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[pur-suh-nuh-buh l] /ˈpɜr sə nə bəl/
of pleasing personal appearance; handsome or comely; attractive.
having an agreeable or pleasing personality; affable; amiable; sociable.
Origin of personable
late Middle English
1400-50; late Middle English; see person, -able
Related forms
personableness, noun
personably, adverb
quasi-personable, adjective
quasi-personably, adverb
unpersonable, adjective Unabridged
Based on the Random House Dictionary, © Random House, Inc. 2015.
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Examples from the Web for personable
Contemporary Examples
Historical Examples
  • Governor Wilks was a gentleman of high character, personable and courtier-like manners.

  • He was not of the common, straight-featured, personable type.

  • Charles was a personable young man, impressionable and emotional, and not without imagination of his own.

    Otherwise Phyllis Meredith Nicholson
  • Big, lovable, personable auntie, could the pity of it be that she was always submitting?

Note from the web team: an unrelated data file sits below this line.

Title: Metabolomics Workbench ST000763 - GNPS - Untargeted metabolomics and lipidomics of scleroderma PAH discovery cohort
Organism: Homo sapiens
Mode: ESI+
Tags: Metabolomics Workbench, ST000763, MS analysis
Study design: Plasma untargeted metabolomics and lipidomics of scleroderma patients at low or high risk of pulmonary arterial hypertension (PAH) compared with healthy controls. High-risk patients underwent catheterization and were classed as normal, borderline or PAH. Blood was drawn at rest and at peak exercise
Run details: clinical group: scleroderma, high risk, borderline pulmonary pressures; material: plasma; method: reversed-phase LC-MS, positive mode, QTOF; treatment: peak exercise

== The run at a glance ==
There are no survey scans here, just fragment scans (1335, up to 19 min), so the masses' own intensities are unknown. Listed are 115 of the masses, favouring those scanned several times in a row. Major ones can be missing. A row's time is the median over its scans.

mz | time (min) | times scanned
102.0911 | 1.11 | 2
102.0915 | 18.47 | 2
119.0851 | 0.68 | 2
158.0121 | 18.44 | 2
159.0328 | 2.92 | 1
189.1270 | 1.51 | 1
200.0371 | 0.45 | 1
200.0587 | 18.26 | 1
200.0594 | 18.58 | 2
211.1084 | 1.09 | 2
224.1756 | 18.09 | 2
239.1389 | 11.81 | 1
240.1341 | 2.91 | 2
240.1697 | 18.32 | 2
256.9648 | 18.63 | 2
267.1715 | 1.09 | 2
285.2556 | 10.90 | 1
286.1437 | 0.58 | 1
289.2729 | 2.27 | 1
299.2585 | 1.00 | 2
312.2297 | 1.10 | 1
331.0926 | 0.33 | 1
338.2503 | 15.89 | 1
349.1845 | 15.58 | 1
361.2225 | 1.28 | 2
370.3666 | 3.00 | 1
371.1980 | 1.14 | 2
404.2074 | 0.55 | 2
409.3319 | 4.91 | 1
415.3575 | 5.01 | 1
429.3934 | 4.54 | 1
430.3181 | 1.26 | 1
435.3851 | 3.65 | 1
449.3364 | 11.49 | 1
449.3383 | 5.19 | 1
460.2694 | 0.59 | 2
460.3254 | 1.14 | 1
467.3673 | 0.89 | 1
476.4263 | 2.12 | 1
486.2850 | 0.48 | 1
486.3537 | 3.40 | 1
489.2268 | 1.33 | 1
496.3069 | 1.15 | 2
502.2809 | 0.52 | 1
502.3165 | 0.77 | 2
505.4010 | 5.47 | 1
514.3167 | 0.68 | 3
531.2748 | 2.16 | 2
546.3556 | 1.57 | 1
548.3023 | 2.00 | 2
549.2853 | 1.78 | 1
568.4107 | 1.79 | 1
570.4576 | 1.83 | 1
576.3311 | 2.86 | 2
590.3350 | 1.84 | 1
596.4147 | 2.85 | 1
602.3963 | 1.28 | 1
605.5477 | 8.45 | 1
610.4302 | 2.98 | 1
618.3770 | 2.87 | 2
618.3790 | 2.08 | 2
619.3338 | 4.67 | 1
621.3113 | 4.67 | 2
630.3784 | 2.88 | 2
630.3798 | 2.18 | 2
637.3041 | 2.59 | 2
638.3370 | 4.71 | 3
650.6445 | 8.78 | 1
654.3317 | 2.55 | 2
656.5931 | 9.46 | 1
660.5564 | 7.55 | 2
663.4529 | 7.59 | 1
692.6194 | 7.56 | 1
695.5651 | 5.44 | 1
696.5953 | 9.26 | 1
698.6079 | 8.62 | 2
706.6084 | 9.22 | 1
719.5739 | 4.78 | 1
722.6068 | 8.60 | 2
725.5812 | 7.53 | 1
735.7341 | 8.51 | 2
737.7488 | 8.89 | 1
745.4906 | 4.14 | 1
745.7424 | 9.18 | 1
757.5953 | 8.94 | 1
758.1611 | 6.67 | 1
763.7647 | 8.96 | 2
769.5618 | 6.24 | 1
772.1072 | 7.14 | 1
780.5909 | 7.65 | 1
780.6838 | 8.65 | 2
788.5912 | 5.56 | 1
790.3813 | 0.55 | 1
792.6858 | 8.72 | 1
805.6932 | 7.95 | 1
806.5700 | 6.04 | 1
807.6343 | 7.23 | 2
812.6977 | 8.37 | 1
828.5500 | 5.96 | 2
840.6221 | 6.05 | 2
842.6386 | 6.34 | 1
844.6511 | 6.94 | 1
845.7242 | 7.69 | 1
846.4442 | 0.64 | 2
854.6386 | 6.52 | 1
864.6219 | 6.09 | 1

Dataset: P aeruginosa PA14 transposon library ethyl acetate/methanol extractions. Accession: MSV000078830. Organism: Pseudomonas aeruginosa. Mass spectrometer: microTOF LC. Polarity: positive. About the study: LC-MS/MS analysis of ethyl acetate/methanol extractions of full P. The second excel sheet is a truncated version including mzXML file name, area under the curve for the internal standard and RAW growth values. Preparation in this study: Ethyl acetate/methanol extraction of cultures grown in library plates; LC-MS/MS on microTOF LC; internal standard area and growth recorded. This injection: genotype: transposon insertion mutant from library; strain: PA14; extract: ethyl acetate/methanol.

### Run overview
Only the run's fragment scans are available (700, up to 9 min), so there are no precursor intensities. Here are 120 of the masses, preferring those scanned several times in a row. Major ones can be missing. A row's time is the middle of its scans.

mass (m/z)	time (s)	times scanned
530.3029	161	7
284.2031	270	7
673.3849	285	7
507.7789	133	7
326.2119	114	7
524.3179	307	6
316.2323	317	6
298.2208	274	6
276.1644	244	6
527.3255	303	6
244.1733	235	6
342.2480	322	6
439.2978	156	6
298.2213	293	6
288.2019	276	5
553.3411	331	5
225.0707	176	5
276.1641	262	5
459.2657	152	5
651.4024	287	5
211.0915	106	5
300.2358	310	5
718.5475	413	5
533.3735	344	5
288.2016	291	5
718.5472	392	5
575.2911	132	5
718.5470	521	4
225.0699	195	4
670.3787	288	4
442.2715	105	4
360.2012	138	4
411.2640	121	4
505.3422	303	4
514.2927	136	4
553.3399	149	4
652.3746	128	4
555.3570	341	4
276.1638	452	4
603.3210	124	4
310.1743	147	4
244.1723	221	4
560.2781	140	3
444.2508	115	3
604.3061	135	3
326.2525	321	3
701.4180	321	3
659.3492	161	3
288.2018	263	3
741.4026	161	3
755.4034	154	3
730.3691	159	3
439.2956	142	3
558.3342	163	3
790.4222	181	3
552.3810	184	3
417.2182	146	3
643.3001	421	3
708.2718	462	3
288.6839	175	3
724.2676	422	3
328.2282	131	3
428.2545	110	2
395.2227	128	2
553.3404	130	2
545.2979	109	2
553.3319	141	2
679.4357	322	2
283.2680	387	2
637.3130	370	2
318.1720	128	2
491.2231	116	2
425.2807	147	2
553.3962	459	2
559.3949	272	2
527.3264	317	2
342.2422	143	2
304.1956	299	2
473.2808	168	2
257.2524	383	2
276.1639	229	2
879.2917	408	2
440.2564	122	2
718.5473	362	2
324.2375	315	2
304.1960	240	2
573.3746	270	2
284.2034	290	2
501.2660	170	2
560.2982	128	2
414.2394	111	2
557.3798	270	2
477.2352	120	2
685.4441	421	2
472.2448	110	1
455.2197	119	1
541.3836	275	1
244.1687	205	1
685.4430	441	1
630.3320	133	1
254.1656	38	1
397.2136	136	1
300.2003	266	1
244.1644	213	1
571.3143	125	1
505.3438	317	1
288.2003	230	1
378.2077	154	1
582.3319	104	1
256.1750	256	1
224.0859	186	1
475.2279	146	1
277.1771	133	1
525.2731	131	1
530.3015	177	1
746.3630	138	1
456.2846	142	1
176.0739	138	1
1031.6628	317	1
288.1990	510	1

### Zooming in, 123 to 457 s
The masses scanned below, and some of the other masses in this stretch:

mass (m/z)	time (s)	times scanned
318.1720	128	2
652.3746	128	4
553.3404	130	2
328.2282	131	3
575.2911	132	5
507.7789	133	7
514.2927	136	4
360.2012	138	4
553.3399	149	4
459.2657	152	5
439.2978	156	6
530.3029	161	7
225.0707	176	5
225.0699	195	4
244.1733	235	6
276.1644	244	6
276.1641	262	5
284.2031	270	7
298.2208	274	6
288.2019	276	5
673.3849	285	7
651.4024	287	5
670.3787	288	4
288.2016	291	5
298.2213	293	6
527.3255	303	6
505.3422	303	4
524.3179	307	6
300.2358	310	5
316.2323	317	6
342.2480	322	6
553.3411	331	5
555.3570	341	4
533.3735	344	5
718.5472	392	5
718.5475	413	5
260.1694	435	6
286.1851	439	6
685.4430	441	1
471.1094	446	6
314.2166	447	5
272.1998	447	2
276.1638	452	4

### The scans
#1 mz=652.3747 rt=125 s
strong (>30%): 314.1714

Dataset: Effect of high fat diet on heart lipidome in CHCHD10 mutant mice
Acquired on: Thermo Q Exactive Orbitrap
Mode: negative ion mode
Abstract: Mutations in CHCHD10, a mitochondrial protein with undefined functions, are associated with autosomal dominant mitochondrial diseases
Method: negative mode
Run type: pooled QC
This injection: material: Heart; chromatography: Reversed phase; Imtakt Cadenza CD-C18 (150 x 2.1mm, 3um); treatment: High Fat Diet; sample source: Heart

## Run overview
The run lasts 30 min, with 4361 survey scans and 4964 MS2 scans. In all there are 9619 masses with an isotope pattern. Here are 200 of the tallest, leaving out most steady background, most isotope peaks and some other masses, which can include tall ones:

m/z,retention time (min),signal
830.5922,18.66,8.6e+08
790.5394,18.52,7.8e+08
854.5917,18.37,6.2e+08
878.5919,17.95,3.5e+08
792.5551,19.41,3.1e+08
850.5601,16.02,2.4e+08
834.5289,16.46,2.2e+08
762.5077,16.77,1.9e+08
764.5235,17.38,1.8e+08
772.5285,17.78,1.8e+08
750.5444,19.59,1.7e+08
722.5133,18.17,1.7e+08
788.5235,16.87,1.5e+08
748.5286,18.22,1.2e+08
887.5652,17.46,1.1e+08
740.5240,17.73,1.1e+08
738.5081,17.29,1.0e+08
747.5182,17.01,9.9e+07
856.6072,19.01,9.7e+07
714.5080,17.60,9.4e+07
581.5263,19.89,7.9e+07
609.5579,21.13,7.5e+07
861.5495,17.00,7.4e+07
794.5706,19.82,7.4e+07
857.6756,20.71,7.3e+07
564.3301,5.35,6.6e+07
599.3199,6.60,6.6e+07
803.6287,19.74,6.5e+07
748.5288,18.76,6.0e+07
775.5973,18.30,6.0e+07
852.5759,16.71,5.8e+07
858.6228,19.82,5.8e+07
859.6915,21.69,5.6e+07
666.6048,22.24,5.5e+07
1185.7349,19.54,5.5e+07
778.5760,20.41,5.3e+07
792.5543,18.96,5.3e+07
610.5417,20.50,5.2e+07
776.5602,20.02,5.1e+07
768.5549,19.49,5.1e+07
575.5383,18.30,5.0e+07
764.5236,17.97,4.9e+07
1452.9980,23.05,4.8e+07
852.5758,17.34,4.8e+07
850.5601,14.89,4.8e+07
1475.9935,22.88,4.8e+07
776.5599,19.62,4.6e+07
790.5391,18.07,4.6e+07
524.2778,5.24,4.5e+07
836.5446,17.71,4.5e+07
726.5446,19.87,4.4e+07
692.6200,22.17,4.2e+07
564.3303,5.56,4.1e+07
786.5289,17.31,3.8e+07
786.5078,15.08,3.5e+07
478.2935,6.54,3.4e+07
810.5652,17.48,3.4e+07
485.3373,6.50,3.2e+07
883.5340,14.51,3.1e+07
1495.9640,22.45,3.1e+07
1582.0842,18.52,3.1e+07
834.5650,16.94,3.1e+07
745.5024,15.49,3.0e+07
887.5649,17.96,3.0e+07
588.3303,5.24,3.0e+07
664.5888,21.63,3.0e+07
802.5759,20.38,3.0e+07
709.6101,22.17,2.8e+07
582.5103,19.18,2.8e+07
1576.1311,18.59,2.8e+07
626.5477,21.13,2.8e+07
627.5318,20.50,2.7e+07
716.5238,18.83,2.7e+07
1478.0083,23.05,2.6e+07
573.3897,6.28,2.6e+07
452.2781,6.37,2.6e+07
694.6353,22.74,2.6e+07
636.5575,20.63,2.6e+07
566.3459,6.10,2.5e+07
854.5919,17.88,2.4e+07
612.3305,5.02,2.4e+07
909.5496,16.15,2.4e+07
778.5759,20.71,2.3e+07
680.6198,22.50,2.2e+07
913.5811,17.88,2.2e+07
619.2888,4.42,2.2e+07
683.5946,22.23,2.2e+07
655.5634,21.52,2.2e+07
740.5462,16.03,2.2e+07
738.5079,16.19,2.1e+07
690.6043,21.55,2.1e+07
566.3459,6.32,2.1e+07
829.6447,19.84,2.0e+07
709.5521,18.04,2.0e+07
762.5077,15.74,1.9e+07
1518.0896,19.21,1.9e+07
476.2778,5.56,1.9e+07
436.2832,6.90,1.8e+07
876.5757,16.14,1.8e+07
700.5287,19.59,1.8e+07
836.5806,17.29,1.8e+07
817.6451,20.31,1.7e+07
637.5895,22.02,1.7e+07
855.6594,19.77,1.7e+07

Selina George Madden Martin
  • A tall, personable gentleman he is, something stiff and stately.

    Robin Tremayne Emily Sarah Holt
British Dictionary definitions for personable


pleasant in appearance and personality
Derived Forms
personableness, noun
personably, adverb
Collins English Dictionary - Complete & Unabridged 2012 Digital Edition
© William Collins Sons & Co. Ltd. 1979, 1986 © HarperCollins
Publishers 1998, 2000, 2003, 2005, 2006, 2007, 2009, 2012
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Word Origin and History for personable

"pleasing in one's person," early 15c., from person + -able, or else from Middle French personable. Related: Personably.

Online Etymology Dictionary, © 2010 Douglas Harper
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